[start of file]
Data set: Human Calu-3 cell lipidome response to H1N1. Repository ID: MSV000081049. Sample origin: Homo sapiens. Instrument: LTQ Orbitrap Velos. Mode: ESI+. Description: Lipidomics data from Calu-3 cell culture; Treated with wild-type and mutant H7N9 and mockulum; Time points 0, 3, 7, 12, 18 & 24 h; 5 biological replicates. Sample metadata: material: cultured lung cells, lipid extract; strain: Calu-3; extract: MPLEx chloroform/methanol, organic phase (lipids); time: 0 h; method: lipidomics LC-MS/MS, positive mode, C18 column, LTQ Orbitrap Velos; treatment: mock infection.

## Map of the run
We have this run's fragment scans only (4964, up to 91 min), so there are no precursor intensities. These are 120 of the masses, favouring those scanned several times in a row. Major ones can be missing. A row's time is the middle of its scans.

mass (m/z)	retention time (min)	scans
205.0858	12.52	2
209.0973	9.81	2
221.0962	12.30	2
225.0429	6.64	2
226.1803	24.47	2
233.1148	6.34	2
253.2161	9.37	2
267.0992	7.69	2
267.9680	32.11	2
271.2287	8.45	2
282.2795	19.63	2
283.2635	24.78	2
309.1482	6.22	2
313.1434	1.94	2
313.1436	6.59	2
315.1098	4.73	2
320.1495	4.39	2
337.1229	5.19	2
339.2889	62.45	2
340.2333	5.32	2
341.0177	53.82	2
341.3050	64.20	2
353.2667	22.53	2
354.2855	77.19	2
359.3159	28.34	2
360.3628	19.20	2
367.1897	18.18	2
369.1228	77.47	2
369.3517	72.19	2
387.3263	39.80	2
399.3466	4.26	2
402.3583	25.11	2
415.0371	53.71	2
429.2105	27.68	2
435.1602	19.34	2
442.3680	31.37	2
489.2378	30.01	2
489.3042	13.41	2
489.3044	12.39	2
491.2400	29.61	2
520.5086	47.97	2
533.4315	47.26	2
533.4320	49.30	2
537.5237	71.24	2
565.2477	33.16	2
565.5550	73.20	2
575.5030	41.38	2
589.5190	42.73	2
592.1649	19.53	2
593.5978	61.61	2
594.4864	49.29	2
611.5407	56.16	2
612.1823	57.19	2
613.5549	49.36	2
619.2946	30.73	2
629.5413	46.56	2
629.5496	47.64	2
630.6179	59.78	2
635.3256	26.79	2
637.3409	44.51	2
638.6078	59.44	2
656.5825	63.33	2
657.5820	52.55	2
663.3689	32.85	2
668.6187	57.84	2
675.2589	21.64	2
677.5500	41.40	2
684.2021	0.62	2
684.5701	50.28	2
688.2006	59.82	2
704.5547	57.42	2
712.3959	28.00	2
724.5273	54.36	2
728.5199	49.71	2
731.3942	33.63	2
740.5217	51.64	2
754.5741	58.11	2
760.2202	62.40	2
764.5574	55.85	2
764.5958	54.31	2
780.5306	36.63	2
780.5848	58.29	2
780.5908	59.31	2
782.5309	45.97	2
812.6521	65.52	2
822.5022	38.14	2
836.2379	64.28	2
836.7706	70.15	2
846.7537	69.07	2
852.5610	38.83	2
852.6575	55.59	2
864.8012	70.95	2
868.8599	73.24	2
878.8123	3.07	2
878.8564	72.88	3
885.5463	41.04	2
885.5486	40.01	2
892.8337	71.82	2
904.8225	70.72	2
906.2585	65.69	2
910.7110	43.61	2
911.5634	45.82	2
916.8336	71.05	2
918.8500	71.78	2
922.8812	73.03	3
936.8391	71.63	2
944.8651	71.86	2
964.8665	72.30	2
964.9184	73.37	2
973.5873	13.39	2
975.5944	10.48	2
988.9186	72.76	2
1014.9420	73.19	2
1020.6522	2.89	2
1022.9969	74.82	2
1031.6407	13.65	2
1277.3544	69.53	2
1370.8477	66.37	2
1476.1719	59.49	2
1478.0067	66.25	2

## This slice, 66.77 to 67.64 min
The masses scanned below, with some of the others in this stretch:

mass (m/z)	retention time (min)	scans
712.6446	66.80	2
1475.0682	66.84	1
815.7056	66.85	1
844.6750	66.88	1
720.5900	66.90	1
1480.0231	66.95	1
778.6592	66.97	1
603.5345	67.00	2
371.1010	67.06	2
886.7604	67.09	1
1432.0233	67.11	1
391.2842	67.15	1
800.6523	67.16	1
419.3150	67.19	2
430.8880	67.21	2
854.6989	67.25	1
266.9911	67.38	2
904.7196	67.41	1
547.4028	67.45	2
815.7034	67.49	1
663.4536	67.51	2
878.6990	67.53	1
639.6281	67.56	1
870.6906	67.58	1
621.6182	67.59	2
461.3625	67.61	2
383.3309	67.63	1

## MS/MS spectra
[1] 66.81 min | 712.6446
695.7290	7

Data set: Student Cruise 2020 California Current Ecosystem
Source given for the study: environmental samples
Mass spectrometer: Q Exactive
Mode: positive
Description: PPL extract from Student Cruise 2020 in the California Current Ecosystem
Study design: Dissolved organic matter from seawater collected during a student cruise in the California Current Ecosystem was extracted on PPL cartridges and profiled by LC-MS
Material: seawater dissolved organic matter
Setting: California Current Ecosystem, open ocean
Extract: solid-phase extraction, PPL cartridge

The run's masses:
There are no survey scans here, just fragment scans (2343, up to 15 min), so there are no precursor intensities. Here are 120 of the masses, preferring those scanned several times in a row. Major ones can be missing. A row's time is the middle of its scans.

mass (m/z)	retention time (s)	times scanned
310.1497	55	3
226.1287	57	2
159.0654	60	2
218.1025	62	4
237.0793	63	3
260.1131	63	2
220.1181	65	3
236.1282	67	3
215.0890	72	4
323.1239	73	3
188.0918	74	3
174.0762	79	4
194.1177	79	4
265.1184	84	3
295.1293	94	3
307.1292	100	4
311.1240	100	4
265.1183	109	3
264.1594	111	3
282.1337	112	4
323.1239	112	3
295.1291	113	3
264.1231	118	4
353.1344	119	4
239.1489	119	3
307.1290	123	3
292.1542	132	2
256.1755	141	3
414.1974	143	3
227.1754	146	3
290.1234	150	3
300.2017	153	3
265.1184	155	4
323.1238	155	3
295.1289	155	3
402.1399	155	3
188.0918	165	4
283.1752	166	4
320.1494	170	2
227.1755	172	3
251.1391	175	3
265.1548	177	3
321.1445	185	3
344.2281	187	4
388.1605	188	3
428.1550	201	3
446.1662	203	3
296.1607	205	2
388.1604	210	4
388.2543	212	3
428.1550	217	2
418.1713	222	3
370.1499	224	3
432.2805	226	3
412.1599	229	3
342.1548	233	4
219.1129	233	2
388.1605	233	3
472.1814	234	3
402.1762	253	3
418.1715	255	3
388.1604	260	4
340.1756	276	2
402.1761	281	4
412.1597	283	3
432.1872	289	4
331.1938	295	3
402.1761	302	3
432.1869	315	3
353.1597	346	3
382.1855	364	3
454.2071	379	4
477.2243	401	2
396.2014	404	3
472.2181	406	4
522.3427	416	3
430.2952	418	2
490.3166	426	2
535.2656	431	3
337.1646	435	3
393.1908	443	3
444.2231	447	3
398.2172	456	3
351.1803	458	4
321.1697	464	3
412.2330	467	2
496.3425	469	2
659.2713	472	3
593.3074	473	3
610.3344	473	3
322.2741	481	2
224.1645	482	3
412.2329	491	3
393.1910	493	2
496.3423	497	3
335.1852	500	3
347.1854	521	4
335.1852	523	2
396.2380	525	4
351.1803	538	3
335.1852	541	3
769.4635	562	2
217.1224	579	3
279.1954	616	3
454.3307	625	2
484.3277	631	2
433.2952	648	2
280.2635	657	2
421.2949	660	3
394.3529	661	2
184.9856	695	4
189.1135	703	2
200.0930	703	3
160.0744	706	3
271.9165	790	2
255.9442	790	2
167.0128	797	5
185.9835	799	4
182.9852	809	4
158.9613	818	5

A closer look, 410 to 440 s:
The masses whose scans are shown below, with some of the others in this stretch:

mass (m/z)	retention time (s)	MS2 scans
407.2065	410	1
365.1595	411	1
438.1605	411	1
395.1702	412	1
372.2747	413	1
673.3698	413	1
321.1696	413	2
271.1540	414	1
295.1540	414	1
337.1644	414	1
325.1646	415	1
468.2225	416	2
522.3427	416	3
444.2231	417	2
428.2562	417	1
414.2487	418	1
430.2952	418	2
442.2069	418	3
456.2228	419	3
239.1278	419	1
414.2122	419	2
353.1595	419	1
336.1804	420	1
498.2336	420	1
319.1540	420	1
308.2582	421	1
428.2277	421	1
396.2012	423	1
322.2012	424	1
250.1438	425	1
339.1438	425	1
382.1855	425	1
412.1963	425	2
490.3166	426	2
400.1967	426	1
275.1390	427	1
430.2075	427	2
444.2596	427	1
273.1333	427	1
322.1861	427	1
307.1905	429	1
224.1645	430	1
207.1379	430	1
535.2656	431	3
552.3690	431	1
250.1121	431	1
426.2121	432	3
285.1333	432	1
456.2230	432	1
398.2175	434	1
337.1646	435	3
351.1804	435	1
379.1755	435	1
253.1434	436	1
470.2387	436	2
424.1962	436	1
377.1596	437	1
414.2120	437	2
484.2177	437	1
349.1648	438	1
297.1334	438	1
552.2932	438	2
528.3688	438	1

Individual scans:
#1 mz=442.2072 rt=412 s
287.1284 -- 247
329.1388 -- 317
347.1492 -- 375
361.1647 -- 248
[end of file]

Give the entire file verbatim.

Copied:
Data set: Human Calu-3 cell lipidome response to H1N1. Repository ID: MSV000081049. Sample origin: Homo sapiens. Instrument: LTQ Orbitrap Velos. Mode: ESI+. Description: Lipidomics data from Calu-3 cell culture; Treated with wild-type and mutant H7N9 and mockulum; Time points 0, 3, 7, 12, 18 & 24 h; 5 biological replicates. Sample metadata: material: cultured lung cells, lipid extract; strain: Calu-3; extract: MPLEx chloroform/methanol, organic phase (lipids); time: 0 h; method: lipidomics LC-MS/MS, positive mode, C18 column, LTQ Orbitrap Velos; treatment: mock infection.

## Map of the run
We have this run's fragment scans only (4964, up to 91 min), so there are no precursor intensities. These are 120 of the masses, favouring those scanned several times in a row. Major ones can be missing. A row's time is the middle of its scans.

mass (m/z)	retention time (min)	scans
205.0858	12.52	2
209.0973	9.81	2
221.0962	12.30	2
225.0429	6.64	2
226.1803	24.47	2
233.1148	6.34	2
253.2161	9.37	2
267.0992	7.69	2
267.9680	32.11	2
271.2287	8.45	2
282.2795	19.63	2
283.2635	24.78	2
309.1482	6.22	2
313.1434	1.94	2
313.1436	6.59	2
315.1098	4.73	2
320.1495	4.39	2
337.1229	5.19	2
339.2889	62.45	2
340.2333	5.32	2
341.0177	53.82	2
341.3050	64.20	2
353.2667	22.53	2
354.2855	77.19	2
359.3159	28.34	2
360.3628	19.20	2
367.1897	18.18	2
369.1228	77.47	2
369.3517	72.19	2
387.3263	39.80	2
399.3466	4.26	2
402.3583	25.11	2
415.0371	53.71	2
429.2105	27.68	2
435.1602	19.34	2
442.3680	31.37	2
489.2378	30.01	2
489.3042	13.41	2
489.3044	12.39	2
491.2400	29.61	2
520.5086	47.97	2
533.4315	47.26	2
533.4320	49.30	2
537.5237	71.24	2
565.2477	33.16	2
565.5550	73.20	2
575.5030	41.38	2
589.5190	42.73	2
592.1649	19.53	2
593.5978	61.61	2
594.4864	49.29	2
611.5407	56.16	2
612.1823	57.19	2
613.5549	49.36	2
619.2946	30.73	2
629.5413	46.56	2
629.5496	47.64	2
630.6179	59.78	2
635.3256	26.79	2
637.3409	44.51	2
638.6078	59.44	2
656.5825	63.33	2
657.5820	52.55	2
663.3689	32.85	2
668.6187	57.84	2
675.2589	21.64	2
677.5500	41.40	2
684.2021	0.62	2
684.5701	50.28	2
688.2006	59.82	2
704.5547	57.42	2
712.3959	28.00	2
724.5273	54.36	2
728.5199	49.71	2
731.3942	33.63	2
740.5217	51.64	2
754.5741	58.11	2
760.2202	62.40	2
764.5574	55.85	2
764.5958	54.31	2
780.5306	36.63	2
780.5848	58.29	2
780.5908	59.31	2
782.5309	45.97	2
812.6521	65.52	2
822.5022	38.14	2
836.2379	64.28	2
836.7706	70.15	2
846.7537	69.07	2
852.5610	38.83	2
852.6575	55.59	2
864.8012	70.95	2
868.8599	73.24	2
878.8123	3.07	2
878.8564	72.88	3
885.5463	41.04	2
885.5486	40.01	2
892.8337	71.82	2
904.8225	70.72	2
906.2585	65.69	2
910.7110	43.61	2
911.5634	45.82	2
916.8336	71.05	2
918.8500	71.78	2
922.8812	73.03	3
936.8391	71.63	2
944.8651	71.86	2
964.8665	72.30	2
964.9184	73.37	2
973.5873	13.39	2
975.5944	10.48	2
988.9186	72.76	2
1014.9420	73.19	2
1020.6522	2.89	2
1022.9969	74.82	2
1031.6407	13.65	2
1277.3544	69.53	2
1370.8477	66.37	2
1476.1719	59.49	2
1478.0067	66.25	2

## This slice, 66.77 to 67.64 min
The masses scanned below, with some of the others in this stretch:

mass (m/z)	retention time (min)	scans
712.6446	66.80	2
1475.0682	66.84	1
815.7056	66.85	1
844.6750	66.88	1
720.5900	66.90	1
1480.0231	66.95	1
778.6592	66.97	1
603.5345	67.00	2
371.1010	67.06	2
886.7604	67.09	1
1432.0233	67.11	1
391.2842	67.15	1
800.6523	67.16	1
419.3150	67.19	2
430.8880	67.21	2
854.6989	67.25	1
266.9911	67.38	2
904.7196	67.41	1
547.4028	67.45	2
815.7034	67.49	1
663.4536	67.51	2
878.6990	67.53	1
639.6281	67.56	1
870.6906	67.58	1
621.6182	67.59	2
461.3625	67.61	2
383.3309	67.63	1

## MS/MS spectra
[1] 66.81 min | 712.6446
695.7290	7

Data set: Student Cruise 2020 California Current Ecosystem
Source given for the study: environmental samples
Mass spectrometer: Q Exactive
Mode: positive
Description: PPL extract from Student Cruise 2020 in the California Current Ecosystem
Study design: Dissolved organic matter from seawater collected during a student cruise in the California Current Ecosystem was extracted on PPL cartridges and profiled by LC-MS
Material: seawater dissolved organic matter
Setting: California Current Ecosystem, open ocean
Extract: solid-phase extraction, PPL cartridge

The run's masses:
There are no survey scans here, just fragment scans (2343, up to 15 min), so there are no precursor intensities. Here are 120 of the masses, preferring those scanned several times in a row. Major ones can be missing. A row's time is the middle of its scans.

mass (m/z)	retention time (s)	times scanned
310.1497	55	3
226.1287	57	2
159.0654	60	2
218.1025	62	4
237.0793	63	3
260.1131	63	2
220.1181	65	3
236.1282	67	3
215.0890	72	4
323.1239	73	3
188.0918	74	3
174.0762	79	4
194.1177	79	4
265.1184	84	3
295.1293	94	3
307.1292	100	4
311.1240	100	4
265.1183	109	3
264.1594	111	3
282.1337	112	4
323.1239	112	3
295.1291	113	3
264.1231	118	4
353.1344	119	4
239.1489	119	3
307.1290	123	3
292.1542	132	2
256.1755	141	3
414.1974	143	3
227.1754	146	3
290.1234	150	3
300.2017	153	3
265.1184	155	4
323.1238	155	3
295.1289	155	3
402.1399	155	3
188.0918	165	4
283.1752	166	4
320.1494	170	2
227.1755	172	3
251.1391	175	3
265.1548	177	3
321.1445	185	3
344.2281	187	4
388.1605	188	3
428.1550	201	3
446.1662	203	3
296.1607	205	2
388.1604	210	4
388.2543	212	3
428.1550	217	2
418.1713	222	3
370.1499	224	3
432.2805	226	3
412.1599	229	3
342.1548	233	4
219.1129	233	2
388.1605	233	3
472.1814	234	3
402.1762	253	3
418.1715	255	3
388.1604	260	4
340.1756	276	2
402.1761	281	4
412.1597	283	3
432.1872	289	4
331.1938	295	3
402.1761	302	3
432.1869	315	3
353.1597	346	3
382.1855	364	3
454.2071	379	4
477.2243	401	2
396.2014	404	3
472.2181	406	4
522.3427	416	3
430.2952	418	2
490.3166	426	2
535.2656	431	3
337.1646	435	3
393.1908	443	3
444.2231	447	3
398.2172	456	3
351.1803	458	4
321.1697	464	3
412.2330	467	2
496.3425	469	2
659.2713	472	3
593.3074	473	3
610.3344	473	3
322.2741	481	2
224.1645	482	3
412.2329	491	3
393.1910	493	2
496.3423	497	3
335.1852	500	3
347.1854	521	4
335.1852	523	2
396.2380	525	4
351.1803	538	3
335.1852	541	3
769.4635	562	2
217.1224	579	3
279.1954	616	3
454.3307	625	2
484.3277	631	2
433.2952	648	2
280.2635	657	2
421.2949	660	3
394.3529	661	2
184.9856	695	4
189.1135	703	2
200.0930	703	3
160.0744	706	3
271.9165	790	2
255.9442	790	2
167.0128	797	5
185.9835	799	4
182.9852	809	4
158.9613	818	5

A closer look, 410 to 440 s:
The masses whose scans are shown below, with some of the others in this stretch:

mass (m/z)	retention time (s)	MS2 scans
407.2065	410	1
365.1595	411	1
438.1605	411	1
395.1702	412	1
372.2747	413	1
673.3698	413	1
321.1696	413	2
271.1540	414	1
295.1540	414	1
337.1644	414	1
325.1646	415	1
468.2225	416	2
522.3427	416	3
444.2231	417	2
428.2562	417	1
414.2487	418	1
430.2952	418	2
442.2069	418	3
456.2228	419	3
239.1278	419	1
414.2122	419	2
353.1595	419	1
336.1804	420	1
498.2336	420	1
319.1540	420	1
308.2582	421	1
428.2277	421	1
396.2012	423	1
322.2012	424	1
250.1438	425	1
339.1438	425	1
382.1855	425	1
412.1963	425	2
490.3166	426	2
400.1967	426	1
275.1390	427	1
430.2075	427	2
444.2596	427	1
273.1333	427	1
322.1861	427	1
307.1905	429	1
224.1645	430	1
207.1379	430	1
535.2656	431	3
552.3690	431	1
250.1121	431	1
426.2121	432	3
285.1333	432	1
456.2230	432	1
398.2175	434	1
337.1646	435	3
351.1804	435	1
379.1755	435	1
253.1434	436	1
470.2387	436	2
424.1962	436	1
377.1596	437	1
414.2120	437	2
484.2177	437	1
349.1648	438	1
297.1334	438	1
552.2932	438	2
528.3688	438	1

Individual scans:
#1 mz=442.2072 rt=412 s
287.1284 -- 247
329.1388 -- 317
347.1492 -- 375
361.1647 -- 248